CFP for SAMLA panel: The Avant-Garde and Modern Visual Culture: At the Crossroads of High and Low Art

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Type: 
Call for Papers
Date: 
November 3, 2017 to November 5, 2017
Location: 
Georgia, United States
Subject Fields: 
Art, Art History & Visual Studies, Film and Film History, Literature, Modern European History / Studies, Popular Culture Studies

The Avant-Garde and Modern Visual Culture: At the Crossroads of High and Low Art

This panel examines the imbrication of the avant-garde with mass-produced art in order to discern the relationships between the proliferation of images and capitalism in the advent of modern visual culture. Imitating the shock value of advertising, the avant-gardists appeal to the eye of the viewer to gain visibility in the domains of art and draw the consumer’s attention to its product, thereby revealing the profit-oriented motives of marketplace exchanges. Immaterialities such as images are thus transformed into commodities that blend high and low aesthetic genres that participate in the consumer society. The interconnection of American Modernism with European experimental movements, namely, Cubism, Futurism, Dadaism, German Expressionism and French Surrealism, is also symptomatic of this hybridization of popular and highbrow artistic productions that affect ways of seeing in modernity. Abstracts for papers that examine the underlying principles of the commercial apparatus and its emphasis on visuality are welcome to participate in this session. Topics might include, but are not limited to the following:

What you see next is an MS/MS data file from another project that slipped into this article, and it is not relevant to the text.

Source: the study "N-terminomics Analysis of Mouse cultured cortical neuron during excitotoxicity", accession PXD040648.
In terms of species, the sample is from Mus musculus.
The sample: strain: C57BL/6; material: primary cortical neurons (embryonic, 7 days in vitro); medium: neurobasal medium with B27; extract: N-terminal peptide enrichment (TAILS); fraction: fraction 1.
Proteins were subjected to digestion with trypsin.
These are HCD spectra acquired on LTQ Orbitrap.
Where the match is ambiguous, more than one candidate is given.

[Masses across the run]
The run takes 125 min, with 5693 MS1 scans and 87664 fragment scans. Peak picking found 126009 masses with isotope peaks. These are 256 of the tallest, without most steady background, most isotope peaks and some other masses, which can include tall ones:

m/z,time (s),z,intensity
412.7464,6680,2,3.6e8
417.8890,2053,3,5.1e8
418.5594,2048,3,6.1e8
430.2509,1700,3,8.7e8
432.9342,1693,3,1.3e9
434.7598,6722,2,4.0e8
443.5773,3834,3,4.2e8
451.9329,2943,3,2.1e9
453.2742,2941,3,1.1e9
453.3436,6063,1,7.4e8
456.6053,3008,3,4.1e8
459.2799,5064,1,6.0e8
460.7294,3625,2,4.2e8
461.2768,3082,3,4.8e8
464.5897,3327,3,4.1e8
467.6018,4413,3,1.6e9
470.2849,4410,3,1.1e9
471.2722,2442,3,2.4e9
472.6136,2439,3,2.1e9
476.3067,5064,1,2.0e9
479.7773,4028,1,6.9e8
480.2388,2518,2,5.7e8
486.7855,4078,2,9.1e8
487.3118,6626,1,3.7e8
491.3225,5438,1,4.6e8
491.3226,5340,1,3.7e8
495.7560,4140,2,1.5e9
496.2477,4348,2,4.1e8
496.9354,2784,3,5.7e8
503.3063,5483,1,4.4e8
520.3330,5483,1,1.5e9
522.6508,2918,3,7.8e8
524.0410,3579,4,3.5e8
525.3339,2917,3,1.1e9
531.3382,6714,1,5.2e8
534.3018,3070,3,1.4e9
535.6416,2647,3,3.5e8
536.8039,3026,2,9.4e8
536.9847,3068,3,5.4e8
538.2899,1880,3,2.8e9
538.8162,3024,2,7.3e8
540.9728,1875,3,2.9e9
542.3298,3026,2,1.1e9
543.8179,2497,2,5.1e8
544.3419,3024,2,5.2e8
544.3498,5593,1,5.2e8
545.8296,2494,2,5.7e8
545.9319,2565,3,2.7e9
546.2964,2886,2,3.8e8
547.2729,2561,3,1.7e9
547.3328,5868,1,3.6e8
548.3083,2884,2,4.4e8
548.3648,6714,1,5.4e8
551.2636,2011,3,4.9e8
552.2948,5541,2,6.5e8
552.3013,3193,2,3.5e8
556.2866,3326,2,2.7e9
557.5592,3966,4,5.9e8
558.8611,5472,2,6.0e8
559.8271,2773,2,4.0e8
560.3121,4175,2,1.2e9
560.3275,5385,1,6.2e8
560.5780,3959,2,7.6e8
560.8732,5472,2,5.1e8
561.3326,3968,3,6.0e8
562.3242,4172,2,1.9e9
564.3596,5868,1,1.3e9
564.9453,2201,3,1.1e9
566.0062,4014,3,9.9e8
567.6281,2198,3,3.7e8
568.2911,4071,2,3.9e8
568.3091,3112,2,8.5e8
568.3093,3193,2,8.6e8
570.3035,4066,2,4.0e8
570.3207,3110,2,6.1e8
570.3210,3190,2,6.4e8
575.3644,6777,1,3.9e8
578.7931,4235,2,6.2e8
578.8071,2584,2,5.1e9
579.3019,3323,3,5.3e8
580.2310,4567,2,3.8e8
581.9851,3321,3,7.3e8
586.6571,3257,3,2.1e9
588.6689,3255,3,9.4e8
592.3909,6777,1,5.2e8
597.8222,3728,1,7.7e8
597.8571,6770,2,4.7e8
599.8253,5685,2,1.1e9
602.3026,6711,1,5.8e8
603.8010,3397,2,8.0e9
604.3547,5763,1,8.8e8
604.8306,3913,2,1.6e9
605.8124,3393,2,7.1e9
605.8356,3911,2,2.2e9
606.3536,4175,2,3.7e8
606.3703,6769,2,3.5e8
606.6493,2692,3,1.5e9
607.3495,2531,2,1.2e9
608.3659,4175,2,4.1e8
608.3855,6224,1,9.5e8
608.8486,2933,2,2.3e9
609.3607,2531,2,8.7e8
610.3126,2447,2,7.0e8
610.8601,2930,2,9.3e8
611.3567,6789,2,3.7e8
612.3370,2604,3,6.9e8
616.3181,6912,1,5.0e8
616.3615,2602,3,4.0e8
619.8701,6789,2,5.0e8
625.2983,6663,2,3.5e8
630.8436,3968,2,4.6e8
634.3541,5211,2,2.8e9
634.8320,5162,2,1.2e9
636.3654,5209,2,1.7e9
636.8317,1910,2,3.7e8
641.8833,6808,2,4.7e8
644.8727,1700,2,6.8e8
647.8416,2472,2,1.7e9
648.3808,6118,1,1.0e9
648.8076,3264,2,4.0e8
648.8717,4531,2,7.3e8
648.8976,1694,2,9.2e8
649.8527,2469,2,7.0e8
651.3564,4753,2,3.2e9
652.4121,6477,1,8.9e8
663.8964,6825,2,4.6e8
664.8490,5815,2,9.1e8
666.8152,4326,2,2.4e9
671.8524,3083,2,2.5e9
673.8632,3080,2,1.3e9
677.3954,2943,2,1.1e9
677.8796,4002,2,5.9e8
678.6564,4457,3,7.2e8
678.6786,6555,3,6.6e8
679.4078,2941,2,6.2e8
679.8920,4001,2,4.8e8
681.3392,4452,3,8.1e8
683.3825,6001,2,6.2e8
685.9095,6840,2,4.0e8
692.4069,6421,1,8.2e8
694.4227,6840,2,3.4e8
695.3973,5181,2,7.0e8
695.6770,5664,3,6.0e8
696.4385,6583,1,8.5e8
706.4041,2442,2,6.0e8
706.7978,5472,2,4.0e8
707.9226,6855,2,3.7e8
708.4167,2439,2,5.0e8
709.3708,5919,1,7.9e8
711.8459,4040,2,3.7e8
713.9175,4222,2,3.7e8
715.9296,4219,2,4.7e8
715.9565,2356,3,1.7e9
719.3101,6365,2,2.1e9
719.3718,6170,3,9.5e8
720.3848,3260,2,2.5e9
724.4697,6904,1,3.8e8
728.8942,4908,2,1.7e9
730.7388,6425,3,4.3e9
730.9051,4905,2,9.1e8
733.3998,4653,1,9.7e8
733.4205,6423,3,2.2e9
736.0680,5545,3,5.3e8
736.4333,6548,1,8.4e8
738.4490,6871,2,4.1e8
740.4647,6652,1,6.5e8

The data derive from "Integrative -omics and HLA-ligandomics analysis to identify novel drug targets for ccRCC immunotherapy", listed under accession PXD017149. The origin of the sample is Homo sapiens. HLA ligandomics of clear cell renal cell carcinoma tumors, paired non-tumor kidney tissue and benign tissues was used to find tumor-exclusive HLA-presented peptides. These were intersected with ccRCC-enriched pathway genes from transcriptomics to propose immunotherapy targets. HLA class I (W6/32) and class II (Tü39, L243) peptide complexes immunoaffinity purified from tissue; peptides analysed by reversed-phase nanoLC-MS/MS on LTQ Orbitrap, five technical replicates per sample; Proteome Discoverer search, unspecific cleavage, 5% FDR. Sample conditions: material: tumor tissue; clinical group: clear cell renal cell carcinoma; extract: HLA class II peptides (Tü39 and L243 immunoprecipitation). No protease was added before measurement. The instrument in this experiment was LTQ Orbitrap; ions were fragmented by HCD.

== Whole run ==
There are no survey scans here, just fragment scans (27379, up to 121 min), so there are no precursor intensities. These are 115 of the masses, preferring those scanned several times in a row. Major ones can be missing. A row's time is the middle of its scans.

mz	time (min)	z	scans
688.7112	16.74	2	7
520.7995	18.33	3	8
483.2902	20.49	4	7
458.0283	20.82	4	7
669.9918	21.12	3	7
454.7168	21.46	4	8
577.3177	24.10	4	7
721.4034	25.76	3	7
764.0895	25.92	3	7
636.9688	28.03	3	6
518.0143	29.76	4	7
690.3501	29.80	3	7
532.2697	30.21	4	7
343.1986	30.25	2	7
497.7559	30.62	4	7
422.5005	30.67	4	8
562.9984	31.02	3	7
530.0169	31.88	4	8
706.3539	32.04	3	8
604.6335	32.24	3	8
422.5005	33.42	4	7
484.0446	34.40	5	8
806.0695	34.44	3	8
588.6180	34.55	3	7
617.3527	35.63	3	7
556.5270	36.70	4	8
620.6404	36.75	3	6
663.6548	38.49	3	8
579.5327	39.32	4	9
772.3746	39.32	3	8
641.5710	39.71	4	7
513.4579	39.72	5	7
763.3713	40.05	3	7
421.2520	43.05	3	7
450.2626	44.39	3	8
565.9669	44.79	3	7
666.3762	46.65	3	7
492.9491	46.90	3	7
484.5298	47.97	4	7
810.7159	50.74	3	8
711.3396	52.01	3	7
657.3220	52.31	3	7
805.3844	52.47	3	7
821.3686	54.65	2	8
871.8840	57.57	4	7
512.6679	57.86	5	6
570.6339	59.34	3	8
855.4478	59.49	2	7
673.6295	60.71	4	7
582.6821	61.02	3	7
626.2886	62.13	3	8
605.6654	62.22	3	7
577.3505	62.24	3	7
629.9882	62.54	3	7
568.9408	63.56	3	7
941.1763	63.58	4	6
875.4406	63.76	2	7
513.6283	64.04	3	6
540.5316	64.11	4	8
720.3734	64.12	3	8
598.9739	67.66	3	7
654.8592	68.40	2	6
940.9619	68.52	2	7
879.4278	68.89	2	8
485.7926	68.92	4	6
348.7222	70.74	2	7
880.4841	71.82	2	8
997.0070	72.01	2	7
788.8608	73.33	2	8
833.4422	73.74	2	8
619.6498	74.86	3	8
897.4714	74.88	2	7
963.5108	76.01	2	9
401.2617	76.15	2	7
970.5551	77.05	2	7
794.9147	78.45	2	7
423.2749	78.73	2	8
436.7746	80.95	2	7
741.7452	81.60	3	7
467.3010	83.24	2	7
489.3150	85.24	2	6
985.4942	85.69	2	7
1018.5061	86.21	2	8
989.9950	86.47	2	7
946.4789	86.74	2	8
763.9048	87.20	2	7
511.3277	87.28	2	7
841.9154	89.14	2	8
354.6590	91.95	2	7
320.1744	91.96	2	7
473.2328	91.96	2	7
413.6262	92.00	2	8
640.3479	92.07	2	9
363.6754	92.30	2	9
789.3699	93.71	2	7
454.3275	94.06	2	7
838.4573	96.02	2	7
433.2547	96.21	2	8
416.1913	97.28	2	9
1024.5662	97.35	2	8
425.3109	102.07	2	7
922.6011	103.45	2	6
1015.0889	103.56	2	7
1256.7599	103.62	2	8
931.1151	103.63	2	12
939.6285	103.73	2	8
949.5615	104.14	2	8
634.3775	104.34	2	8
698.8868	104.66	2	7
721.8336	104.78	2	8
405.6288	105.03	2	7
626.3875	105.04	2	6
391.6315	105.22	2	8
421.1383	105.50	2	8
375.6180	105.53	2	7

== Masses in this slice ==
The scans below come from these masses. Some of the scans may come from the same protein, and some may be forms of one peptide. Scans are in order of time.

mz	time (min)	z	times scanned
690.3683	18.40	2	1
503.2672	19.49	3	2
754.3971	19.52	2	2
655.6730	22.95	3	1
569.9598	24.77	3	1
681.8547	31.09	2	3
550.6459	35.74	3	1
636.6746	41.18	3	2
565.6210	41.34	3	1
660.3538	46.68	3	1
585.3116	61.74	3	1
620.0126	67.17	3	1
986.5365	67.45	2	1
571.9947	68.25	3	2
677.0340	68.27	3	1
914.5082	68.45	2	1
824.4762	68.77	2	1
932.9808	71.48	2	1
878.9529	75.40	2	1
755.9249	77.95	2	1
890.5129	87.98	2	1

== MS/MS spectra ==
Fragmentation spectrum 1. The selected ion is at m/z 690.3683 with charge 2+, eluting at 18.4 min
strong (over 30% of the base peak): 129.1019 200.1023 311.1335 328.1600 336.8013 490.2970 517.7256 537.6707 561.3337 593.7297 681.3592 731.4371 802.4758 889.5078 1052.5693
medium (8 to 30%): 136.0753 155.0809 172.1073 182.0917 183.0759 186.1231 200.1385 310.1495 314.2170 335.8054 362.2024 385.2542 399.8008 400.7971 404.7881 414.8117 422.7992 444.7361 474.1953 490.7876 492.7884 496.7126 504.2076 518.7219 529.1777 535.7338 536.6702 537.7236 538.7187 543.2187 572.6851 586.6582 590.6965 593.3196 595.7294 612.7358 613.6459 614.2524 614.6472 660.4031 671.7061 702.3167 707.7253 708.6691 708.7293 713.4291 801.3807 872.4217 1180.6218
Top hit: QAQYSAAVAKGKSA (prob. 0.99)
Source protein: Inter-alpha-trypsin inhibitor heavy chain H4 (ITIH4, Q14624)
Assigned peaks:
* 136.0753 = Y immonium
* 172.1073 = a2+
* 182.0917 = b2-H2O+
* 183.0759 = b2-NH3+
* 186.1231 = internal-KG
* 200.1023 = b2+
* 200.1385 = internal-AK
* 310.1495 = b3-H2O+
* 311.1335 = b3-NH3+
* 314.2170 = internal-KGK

—The introduction of functional pieces in the museum that react to traditional judgements of taste.

—The engagement in industrial processes and forms of provocative performance that challenge institutional art.

—The significance of photography and cinema in democraticizing culture and creating novel relationships, patterns of behavior and spaces where the proletariat and the bourgeois meet.

—The relationship between the avant-garde and the kitsch.

—The rupture with conceptual language and the reproduction of visual shock effects in the literary text.

—The politics of the manifesto and its alliance with promotional strategies.

—The development of twentieth-century print culture and its contribution to transatlantic artistic exchanges.

—The role of women in producing and marketing popular and elitist art.

By June 1st, 2017, please submit a 300-word abstract along with a current CV and A/V requirements to Leticia Pérez Alonso, Jackson State University, at leticia.p.alonso@jsums.edu.